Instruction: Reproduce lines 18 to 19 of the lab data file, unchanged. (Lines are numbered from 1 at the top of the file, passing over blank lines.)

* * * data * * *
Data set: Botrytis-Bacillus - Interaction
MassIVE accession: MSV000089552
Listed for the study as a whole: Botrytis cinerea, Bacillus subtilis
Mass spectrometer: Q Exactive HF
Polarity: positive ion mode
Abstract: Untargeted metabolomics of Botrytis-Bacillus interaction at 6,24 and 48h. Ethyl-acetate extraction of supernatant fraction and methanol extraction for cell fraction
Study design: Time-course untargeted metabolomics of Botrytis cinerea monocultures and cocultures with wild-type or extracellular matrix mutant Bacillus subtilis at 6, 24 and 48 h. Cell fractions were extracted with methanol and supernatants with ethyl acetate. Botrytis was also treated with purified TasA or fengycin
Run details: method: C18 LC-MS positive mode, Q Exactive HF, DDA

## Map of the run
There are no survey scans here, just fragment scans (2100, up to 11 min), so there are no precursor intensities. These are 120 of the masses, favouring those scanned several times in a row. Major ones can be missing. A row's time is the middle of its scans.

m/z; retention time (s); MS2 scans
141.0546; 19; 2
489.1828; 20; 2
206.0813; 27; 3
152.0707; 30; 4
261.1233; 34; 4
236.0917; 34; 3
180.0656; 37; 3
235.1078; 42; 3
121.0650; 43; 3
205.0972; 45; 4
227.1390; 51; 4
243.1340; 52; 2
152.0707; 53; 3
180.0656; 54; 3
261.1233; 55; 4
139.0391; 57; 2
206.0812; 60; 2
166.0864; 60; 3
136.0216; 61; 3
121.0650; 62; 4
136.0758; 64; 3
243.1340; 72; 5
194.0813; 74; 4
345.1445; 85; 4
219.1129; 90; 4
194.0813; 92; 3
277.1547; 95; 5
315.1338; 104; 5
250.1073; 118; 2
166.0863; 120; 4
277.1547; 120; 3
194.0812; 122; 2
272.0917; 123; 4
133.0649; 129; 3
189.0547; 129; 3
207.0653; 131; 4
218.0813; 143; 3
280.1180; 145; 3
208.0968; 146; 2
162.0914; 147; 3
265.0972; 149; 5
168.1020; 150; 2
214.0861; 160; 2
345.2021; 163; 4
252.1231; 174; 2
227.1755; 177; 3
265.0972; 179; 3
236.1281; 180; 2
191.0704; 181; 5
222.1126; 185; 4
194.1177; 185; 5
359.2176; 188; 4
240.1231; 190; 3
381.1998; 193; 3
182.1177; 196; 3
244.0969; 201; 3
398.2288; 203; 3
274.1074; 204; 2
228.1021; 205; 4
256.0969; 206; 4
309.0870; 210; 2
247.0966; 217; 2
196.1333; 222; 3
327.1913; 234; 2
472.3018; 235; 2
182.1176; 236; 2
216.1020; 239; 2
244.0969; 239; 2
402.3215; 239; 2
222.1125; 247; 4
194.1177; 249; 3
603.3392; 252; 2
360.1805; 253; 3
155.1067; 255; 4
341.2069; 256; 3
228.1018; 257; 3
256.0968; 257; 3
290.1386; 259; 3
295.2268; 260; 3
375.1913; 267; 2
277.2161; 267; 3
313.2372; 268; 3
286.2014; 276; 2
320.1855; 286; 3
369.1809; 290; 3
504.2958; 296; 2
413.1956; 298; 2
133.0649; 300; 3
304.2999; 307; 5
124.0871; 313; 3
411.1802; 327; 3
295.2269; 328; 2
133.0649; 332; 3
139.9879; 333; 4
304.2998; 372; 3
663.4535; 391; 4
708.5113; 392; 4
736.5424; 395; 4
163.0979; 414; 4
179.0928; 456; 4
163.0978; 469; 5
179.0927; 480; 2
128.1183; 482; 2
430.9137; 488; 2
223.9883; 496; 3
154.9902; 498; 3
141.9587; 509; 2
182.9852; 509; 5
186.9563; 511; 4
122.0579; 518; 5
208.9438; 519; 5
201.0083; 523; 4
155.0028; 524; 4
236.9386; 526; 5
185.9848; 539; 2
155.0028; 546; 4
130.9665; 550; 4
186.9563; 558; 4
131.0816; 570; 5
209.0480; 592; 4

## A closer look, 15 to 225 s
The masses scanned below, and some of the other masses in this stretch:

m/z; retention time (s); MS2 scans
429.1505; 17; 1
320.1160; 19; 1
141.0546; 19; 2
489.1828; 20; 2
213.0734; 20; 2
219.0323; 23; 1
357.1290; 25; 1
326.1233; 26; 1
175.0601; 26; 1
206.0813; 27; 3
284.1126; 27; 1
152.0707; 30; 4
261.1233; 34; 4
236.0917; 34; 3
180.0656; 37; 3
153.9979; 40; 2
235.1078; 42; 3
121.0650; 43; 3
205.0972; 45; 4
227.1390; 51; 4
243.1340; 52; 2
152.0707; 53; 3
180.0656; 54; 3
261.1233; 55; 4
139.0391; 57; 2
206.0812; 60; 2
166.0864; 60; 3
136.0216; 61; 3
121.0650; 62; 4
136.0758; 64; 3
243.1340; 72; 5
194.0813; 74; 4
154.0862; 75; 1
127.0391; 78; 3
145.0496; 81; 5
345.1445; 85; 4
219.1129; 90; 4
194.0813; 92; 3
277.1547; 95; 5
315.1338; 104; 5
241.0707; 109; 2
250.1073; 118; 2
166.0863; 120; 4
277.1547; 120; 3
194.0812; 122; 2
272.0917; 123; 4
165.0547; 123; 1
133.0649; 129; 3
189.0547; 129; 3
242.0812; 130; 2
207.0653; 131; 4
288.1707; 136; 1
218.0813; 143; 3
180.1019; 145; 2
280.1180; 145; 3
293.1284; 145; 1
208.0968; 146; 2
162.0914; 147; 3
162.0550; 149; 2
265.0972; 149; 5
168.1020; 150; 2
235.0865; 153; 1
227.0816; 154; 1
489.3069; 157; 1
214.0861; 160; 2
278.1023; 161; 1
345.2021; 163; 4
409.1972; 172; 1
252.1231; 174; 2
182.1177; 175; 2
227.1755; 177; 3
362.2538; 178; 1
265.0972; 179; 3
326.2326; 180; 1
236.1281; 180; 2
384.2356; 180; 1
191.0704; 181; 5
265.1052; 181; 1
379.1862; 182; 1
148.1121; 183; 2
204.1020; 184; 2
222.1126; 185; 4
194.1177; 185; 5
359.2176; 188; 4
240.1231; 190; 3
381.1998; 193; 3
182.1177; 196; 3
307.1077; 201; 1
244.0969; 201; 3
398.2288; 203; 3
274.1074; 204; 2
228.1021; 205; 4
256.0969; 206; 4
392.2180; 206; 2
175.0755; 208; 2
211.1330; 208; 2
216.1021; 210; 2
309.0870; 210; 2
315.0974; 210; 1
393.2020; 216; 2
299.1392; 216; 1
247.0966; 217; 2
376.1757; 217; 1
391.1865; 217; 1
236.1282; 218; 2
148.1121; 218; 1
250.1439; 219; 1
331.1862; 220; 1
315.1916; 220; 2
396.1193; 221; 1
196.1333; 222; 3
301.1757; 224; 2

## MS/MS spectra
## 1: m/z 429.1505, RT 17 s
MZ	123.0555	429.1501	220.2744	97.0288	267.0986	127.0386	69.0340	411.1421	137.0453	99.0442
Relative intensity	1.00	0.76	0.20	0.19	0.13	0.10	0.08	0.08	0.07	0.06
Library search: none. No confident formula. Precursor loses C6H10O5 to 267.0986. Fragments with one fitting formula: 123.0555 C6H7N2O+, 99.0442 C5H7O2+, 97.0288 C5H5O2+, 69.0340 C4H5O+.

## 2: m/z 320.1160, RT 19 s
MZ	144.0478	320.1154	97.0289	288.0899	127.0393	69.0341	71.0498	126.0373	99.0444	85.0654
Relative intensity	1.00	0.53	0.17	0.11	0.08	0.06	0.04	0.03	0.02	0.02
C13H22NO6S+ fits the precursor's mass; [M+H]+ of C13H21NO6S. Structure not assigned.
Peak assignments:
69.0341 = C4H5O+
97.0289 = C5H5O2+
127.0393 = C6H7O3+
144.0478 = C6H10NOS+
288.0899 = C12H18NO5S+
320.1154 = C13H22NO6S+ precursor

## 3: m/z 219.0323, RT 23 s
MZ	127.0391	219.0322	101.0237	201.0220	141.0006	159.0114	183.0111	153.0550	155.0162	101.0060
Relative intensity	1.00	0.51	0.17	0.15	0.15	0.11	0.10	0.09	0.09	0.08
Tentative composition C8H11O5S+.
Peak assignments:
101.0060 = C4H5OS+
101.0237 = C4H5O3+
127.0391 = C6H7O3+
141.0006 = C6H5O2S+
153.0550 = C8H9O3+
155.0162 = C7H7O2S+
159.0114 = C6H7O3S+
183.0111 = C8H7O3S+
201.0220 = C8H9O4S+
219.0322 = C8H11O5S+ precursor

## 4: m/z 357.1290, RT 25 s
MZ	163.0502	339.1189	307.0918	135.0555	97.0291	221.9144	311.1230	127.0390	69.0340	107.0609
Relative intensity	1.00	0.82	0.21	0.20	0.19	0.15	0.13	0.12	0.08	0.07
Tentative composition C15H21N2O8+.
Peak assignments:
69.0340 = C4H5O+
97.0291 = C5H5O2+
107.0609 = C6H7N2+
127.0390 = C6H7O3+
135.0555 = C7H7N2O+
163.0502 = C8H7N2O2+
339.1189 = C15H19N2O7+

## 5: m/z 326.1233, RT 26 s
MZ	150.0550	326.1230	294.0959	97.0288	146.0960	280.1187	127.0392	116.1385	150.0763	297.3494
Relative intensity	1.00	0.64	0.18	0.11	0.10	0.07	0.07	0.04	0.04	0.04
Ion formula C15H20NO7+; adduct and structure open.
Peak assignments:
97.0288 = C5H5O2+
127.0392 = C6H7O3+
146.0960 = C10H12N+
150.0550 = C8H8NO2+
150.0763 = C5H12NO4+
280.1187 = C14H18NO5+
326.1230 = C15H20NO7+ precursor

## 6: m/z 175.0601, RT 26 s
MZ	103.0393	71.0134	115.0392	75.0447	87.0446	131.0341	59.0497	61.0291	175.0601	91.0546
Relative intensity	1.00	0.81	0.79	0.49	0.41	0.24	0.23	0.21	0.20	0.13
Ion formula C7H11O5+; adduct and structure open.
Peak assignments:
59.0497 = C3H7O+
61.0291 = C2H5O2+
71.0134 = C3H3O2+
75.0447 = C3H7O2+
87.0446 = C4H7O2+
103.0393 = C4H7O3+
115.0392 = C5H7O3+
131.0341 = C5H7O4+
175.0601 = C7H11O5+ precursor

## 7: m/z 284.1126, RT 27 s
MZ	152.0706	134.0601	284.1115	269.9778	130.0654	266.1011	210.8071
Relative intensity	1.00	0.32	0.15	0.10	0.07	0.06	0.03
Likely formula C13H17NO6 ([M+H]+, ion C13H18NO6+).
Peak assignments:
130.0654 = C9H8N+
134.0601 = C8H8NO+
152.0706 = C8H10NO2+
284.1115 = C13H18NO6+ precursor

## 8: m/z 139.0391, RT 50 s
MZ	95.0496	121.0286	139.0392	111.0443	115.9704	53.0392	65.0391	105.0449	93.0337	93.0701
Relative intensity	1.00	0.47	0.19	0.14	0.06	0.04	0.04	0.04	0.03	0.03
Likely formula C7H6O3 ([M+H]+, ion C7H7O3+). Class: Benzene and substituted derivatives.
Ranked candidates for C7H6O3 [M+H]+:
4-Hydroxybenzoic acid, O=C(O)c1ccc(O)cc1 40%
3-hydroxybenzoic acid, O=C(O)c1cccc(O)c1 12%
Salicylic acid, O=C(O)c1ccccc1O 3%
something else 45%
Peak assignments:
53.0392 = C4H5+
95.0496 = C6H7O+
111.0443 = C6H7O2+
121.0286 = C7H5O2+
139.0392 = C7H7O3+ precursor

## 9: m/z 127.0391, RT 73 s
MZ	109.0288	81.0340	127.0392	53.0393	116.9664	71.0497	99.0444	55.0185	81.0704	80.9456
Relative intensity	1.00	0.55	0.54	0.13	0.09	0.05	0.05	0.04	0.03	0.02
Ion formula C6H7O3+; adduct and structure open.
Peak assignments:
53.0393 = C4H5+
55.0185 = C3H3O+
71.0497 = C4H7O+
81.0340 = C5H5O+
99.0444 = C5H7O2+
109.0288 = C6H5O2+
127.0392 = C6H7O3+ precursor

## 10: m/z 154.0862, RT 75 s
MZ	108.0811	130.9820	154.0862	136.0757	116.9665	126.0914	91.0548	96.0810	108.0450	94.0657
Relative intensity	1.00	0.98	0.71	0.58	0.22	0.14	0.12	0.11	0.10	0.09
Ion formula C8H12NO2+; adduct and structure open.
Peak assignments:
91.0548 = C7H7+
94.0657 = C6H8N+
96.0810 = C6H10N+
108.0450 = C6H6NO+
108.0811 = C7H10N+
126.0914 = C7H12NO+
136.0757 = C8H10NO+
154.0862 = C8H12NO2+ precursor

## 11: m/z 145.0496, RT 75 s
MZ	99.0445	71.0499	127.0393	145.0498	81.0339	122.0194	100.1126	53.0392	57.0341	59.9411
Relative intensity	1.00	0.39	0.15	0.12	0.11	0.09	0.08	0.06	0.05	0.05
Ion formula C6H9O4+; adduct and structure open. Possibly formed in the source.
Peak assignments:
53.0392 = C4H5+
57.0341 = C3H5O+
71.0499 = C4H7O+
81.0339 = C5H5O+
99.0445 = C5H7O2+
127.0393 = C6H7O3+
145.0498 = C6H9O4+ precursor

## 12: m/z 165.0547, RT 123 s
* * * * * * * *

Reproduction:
180.0656; 37; 3
235.1078; 42; 3